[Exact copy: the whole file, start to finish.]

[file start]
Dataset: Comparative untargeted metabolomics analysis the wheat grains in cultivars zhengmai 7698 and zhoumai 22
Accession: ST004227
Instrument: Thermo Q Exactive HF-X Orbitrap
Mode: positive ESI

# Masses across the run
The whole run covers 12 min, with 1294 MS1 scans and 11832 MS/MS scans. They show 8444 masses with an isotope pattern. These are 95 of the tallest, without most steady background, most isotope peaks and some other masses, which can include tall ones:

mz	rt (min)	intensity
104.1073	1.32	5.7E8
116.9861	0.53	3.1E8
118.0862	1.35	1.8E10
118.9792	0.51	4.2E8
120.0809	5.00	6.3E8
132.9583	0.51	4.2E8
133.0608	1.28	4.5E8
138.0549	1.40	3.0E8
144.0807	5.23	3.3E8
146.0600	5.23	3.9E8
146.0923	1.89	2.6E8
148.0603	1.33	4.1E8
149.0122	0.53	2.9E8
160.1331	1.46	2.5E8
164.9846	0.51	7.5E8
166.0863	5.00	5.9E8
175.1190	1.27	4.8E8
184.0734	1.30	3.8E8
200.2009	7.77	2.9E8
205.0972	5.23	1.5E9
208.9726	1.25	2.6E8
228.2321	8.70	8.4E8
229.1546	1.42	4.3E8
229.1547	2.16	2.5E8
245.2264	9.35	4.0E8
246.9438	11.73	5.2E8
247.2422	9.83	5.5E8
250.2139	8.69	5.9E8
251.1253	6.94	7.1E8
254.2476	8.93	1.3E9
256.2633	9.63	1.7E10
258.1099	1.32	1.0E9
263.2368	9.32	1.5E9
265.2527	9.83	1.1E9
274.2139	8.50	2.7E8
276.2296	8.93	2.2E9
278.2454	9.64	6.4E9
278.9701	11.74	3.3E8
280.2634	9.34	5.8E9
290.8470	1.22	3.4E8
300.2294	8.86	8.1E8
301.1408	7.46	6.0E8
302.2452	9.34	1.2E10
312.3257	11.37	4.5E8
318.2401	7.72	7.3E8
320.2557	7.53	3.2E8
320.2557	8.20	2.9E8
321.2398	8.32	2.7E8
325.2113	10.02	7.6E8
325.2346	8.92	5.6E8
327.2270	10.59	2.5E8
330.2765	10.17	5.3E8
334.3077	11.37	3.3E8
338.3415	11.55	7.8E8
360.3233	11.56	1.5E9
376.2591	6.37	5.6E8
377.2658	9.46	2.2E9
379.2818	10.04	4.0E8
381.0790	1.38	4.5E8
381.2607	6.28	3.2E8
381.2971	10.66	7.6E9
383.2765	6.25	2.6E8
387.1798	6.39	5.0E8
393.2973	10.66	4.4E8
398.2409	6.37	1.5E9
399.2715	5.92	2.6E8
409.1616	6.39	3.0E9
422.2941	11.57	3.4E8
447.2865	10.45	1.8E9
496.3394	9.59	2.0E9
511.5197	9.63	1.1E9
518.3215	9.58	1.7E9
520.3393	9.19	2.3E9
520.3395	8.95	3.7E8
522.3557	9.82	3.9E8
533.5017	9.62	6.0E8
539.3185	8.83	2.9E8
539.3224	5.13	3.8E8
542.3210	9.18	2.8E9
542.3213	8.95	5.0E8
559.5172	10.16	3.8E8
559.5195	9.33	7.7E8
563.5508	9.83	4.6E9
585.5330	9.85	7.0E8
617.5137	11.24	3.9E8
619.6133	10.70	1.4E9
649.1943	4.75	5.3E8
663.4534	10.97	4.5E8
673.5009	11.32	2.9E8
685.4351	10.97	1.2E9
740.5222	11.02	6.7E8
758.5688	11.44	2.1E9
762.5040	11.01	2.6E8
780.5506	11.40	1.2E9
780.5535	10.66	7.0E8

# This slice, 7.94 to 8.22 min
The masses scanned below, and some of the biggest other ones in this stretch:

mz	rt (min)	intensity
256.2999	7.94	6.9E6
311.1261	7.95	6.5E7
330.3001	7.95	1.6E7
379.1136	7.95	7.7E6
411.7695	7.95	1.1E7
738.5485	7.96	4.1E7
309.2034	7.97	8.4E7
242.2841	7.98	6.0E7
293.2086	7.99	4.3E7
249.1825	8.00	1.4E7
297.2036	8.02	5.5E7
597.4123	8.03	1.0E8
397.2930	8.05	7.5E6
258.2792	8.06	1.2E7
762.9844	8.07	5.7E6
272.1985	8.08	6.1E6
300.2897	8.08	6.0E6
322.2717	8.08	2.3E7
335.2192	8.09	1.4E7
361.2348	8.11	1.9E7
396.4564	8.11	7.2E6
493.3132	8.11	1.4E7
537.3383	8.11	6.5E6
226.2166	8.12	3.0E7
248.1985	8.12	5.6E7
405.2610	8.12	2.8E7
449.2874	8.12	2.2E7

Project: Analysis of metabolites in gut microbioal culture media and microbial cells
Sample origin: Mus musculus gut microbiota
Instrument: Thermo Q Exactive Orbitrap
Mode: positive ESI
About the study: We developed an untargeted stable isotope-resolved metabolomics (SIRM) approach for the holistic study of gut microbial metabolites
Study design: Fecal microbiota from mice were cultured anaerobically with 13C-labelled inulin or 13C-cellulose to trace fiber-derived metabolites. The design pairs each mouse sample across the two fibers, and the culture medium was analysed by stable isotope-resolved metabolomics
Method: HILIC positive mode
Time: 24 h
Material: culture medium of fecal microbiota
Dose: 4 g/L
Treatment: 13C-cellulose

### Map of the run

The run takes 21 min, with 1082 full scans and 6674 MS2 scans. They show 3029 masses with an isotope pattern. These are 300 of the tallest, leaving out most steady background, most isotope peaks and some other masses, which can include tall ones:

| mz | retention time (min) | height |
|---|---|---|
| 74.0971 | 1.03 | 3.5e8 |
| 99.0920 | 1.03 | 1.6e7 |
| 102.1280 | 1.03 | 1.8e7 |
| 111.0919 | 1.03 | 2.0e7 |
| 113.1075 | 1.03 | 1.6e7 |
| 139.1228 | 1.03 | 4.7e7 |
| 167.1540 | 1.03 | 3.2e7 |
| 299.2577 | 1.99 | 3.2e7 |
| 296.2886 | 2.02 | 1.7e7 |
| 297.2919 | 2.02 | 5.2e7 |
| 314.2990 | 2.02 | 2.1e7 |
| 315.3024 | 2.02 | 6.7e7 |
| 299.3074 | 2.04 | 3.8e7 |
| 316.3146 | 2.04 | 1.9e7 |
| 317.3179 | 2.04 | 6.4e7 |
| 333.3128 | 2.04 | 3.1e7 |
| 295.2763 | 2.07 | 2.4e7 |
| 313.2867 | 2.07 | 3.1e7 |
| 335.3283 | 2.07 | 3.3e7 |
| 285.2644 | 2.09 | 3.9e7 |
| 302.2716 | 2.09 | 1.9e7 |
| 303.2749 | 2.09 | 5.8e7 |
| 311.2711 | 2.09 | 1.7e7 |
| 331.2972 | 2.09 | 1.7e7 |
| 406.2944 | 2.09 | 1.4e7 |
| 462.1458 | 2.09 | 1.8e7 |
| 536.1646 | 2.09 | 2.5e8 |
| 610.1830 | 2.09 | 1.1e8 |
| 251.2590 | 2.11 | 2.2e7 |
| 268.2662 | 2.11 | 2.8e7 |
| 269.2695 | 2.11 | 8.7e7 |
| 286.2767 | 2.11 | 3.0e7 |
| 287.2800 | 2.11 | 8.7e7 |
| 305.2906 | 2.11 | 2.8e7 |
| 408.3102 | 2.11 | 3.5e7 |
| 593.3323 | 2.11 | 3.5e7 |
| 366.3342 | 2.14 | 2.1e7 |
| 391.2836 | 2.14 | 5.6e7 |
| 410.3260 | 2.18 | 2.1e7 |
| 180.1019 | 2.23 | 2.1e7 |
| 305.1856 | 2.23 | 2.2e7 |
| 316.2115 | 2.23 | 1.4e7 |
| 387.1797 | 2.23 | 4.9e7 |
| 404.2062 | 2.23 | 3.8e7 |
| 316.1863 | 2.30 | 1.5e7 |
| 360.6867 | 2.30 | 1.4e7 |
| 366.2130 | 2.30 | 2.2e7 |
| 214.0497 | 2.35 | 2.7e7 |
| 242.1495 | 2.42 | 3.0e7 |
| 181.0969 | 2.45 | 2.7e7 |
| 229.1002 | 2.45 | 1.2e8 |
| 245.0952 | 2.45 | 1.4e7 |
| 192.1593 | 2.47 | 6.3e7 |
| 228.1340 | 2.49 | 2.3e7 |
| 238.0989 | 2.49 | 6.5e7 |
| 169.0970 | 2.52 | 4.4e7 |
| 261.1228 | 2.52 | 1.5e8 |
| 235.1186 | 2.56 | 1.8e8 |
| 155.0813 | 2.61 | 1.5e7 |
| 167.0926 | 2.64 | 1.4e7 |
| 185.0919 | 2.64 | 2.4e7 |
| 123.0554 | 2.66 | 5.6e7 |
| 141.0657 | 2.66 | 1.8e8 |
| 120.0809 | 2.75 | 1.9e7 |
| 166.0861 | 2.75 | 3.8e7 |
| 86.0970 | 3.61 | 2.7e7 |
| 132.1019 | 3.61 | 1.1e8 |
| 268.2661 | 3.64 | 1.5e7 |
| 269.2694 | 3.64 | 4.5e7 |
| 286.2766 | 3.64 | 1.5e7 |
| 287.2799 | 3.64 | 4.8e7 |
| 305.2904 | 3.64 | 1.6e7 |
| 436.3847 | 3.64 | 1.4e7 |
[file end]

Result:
Dataset: Comparative untargeted metabolomics analysis the wheat grains in cultivars zhengmai 7698 and zhoumai 22
Accession: ST004227
Instrument: Thermo Q Exactive HF-X Orbitrap
Mode: positive ESI

# Masses across the run
The whole run covers 12 min, with 1294 MS1 scans and 11832 MS/MS scans. They show 8444 masses with an isotope pattern. These are 95 of the tallest, without most steady background, most isotope peaks and some other masses, which can include tall ones:

mz	rt (min)	intensity
104.1073	1.32	5.7E8
116.9861	0.53	3.1E8
118.0862	1.35	1.8E10
118.9792	0.51	4.2E8
120.0809	5.00	6.3E8
132.9583	0.51	4.2E8
133.0608	1.28	4.5E8
138.0549	1.40	3.0E8
144.0807	5.23	3.3E8
146.0600	5.23	3.9E8
146.0923	1.89	2.6E8
148.0603	1.33	4.1E8
149.0122	0.53	2.9E8
160.1331	1.46	2.5E8
164.9846	0.51	7.5E8
166.0863	5.00	5.9E8
175.1190	1.27	4.8E8
184.0734	1.30	3.8E8
200.2009	7.77	2.9E8
205.0972	5.23	1.5E9
208.9726	1.25	2.6E8
228.2321	8.70	8.4E8
229.1546	1.42	4.3E8
229.1547	2.16	2.5E8
245.2264	9.35	4.0E8
246.9438	11.73	5.2E8
247.2422	9.83	5.5E8
250.2139	8.69	5.9E8
251.1253	6.94	7.1E8
254.2476	8.93	1.3E9
256.2633	9.63	1.7E10
258.1099	1.32	1.0E9
263.2368	9.32	1.5E9
265.2527	9.83	1.1E9
274.2139	8.50	2.7E8
276.2296	8.93	2.2E9
278.2454	9.64	6.4E9
278.9701	11.74	3.3E8
280.2634	9.34	5.8E9
290.8470	1.22	3.4E8
300.2294	8.86	8.1E8
301.1408	7.46	6.0E8
302.2452	9.34	1.2E10
312.3257	11.37	4.5E8
318.2401	7.72	7.3E8
320.2557	7.53	3.2E8
320.2557	8.20	2.9E8
321.2398	8.32	2.7E8
325.2113	10.02	7.6E8
325.2346	8.92	5.6E8
327.2270	10.59	2.5E8
330.2765	10.17	5.3E8
334.3077	11.37	3.3E8
338.3415	11.55	7.8E8
360.3233	11.56	1.5E9
376.2591	6.37	5.6E8
377.2658	9.46	2.2E9
379.2818	10.04	4.0E8
381.0790	1.38	4.5E8
381.2607	6.28	3.2E8
381.2971	10.66	7.6E9
383.2765	6.25	2.6E8
387.1798	6.39	5.0E8
393.2973	10.66	4.4E8
398.2409	6.37	1.5E9
399.2715	5.92	2.6E8
409.1616	6.39	3.0E9
422.2941	11.57	3.4E8
447.2865	10.45	1.8E9
496.3394	9.59	2.0E9
511.5197	9.63	1.1E9
518.3215	9.58	1.7E9
520.3393	9.19	2.3E9
520.3395	8.95	3.7E8
522.3557	9.82	3.9E8
533.5017	9.62	6.0E8
539.3185	8.83	2.9E8
539.3224	5.13	3.8E8
542.3210	9.18	2.8E9
542.3213	8.95	5.0E8
559.5172	10.16	3.8E8
559.5195	9.33	7.7E8
563.5508	9.83	4.6E9
585.5330	9.85	7.0E8
617.5137	11.24	3.9E8
619.6133	10.70	1.4E9
649.1943	4.75	5.3E8
663.4534	10.97	4.5E8
673.5009	11.32	2.9E8
685.4351	10.97	1.2E9
740.5222	11.02	6.7E8
758.5688	11.44	2.1E9
762.5040	11.01	2.6E8
780.5506	11.40	1.2E9
780.5535	10.66	7.0E8

# This slice, 7.94 to 8.22 min
The masses scanned below, and some of the biggest other ones in this stretch:

mz	rt (min)	intensity
256.2999	7.94	6.9E6
311.1261	7.95	6.5E7
330.3001	7.95	1.6E7
379.1136	7.95	7.7E6
411.7695	7.95	1.1E7
738.5485	7.96	4.1E7
309.2034	7.97	8.4E7
242.2841	7.98	6.0E7
293.2086	7.99	4.3E7
249.1825	8.00	1.4E7
297.2036	8.02	5.5E7
597.4123	8.03	1.0E8
397.2930	8.05	7.5E6
258.2792	8.06	1.2E7
762.9844	8.07	5.7E6
272.1985	8.08	6.1E6
300.2897	8.08	6.0E6
322.2717	8.08	2.3E7
335.2192	8.09	1.4E7
361.2348	8.11	1.9E7
396.4564	8.11	7.2E6
493.3132	8.11	1.4E7
537.3383	8.11	6.5E6
226.2166	8.12	3.0E7
248.1985	8.12	5.6E7
405.2610	8.12	2.8E7
449.2874	8.12	2.2E7

Project: Analysis of metabolites in gut microbioal culture media and microbial cells
Sample origin: Mus musculus gut microbiota
Instrument: Thermo Q Exactive Orbitrap
Mode: positive ESI
About the study: We developed an untargeted stable isotope-resolved metabolomics (SIRM) approach for the holistic study of gut microbial metabolites
Study design: Fecal microbiota from mice were cultured anaerobically with 13C-labelled inulin or 13C-cellulose to trace fiber-derived metabolites. The design pairs each mouse sample across the two fibers, and the culture medium was analysed by stable isotope-resolved metabolomics
Method: HILIC positive mode
Time: 24 h
Material: culture medium of fecal microbiota
Dose: 4 g/L
Treatment: 13C-cellulose

### Map of the run

The run takes 21 min, with 1082 full scans and 6674 MS2 scans. They show 3029 masses with an isotope pattern. These are 300 of the tallest, leaving out most steady background, most isotope peaks and some other masses, which can include tall ones:

| mz | retention time (min) | height |
|---|---|---|
| 74.0971 | 1.03 | 3.5e8 |
| 99.0920 | 1.03 | 1.6e7 |
| 102.1280 | 1.03 | 1.8e7 |
| 111.0919 | 1.03 | 2.0e7 |
| 113.1075 | 1.03 | 1.6e7 |
| 139.1228 | 1.03 | 4.7e7 |
| 167.1540 | 1.03 | 3.2e7 |
| 299.2577 | 1.99 | 3.2e7 |
| 296.2886 | 2.02 | 1.7e7 |
| 297.2919 | 2.02 | 5.2e7 |
| 314.2990 | 2.02 | 2.1e7 |
| 315.3024 | 2.02 | 6.7e7 |
| 299.3074 | 2.04 | 3.8e7 |
| 316.3146 | 2.04 | 1.9e7 |
| 317.3179 | 2.04 | 6.4e7 |
| 333.3128 | 2.04 | 3.1e7 |
| 295.2763 | 2.07 | 2.4e7 |
| 313.2867 | 2.07 | 3.1e7 |
| 335.3283 | 2.07 | 3.3e7 |
| 285.2644 | 2.09 | 3.9e7 |
| 302.2716 | 2.09 | 1.9e7 |
| 303.2749 | 2.09 | 5.8e7 |
| 311.2711 | 2.09 | 1.7e7 |
| 331.2972 | 2.09 | 1.7e7 |
| 406.2944 | 2.09 | 1.4e7 |
| 462.1458 | 2.09 | 1.8e7 |
| 536.1646 | 2.09 | 2.5e8 |
| 610.1830 | 2.09 | 1.1e8 |
| 251.2590 | 2.11 | 2.2e7 |
| 268.2662 | 2.11 | 2.8e7 |
| 269.2695 | 2.11 | 8.7e7 |
| 286.2767 | 2.11 | 3.0e7 |
| 287.2800 | 2.11 | 8.7e7 |
| 305.2906 | 2.11 | 2.8e7 |
| 408.3102 | 2.11 | 3.5e7 |
| 593.3323 | 2.11 | 3.5e7 |
| 366.3342 | 2.14 | 2.1e7 |
| 391.2836 | 2.14 | 5.6e7 |
| 410.3260 | 2.18 | 2.1e7 |
| 180.1019 | 2.23 | 2.1e7 |
| 305.1856 | 2.23 | 2.2e7 |
| 316.2115 | 2.23 | 1.4e7 |
| 387.1797 | 2.23 | 4.9e7 |
| 404.2062 | 2.23 | 3.8e7 |
| 316.1863 | 2.30 | 1.5e7 |
| 360.6867 | 2.30 | 1.4e7 |
| 366.2130 | 2.30 | 2.2e7 |
| 214.0497 | 2.35 | 2.7e7 |
| 242.1495 | 2.42 | 3.0e7 |
| 181.0969 | 2.45 | 2.7e7 |
| 229.1002 | 2.45 | 1.2e8 |
| 245.0952 | 2.45 | 1.4e7 |
| 192.1593 | 2.47 | 6.3e7 |
| 228.1340 | 2.49 | 2.3e7 |
| 238.0989 | 2.49 | 6.5e7 |
| 169.0970 | 2.52 | 4.4e7 |
| 261.1228 | 2.52 | 1.5e8 |
| 235.1186 | 2.56 | 1.8e8 |
| 155.0813 | 2.61 | 1.5e7 |
| 167.0926 | 2.64 | 1.4e7 |
| 185.0919 | 2.64 | 2.4e7 |
| 123.0554 | 2.66 | 5.6e7 |
| 141.0657 | 2.66 | 1.8e8 |
| 120.0809 | 2.75 | 1.9e7 |
| 166.0861 | 2.75 | 3.8e7 |
| 86.0970 | 3.61 | 2.7e7 |
| 132.1019 | 3.61 | 1.1e8 |
| 268.2661 | 3.64 | 1.5e7 |
| 269.2694 | 3.64 | 4.5e7 |
| 286.2766 | 3.64 | 1.5e7 |
| 287.2799 | 3.64 | 4.8e7 |
| 305.2904 | 3.64 | 1.6e7 |
| 436.3847 | 3.64 | 1.4e7 |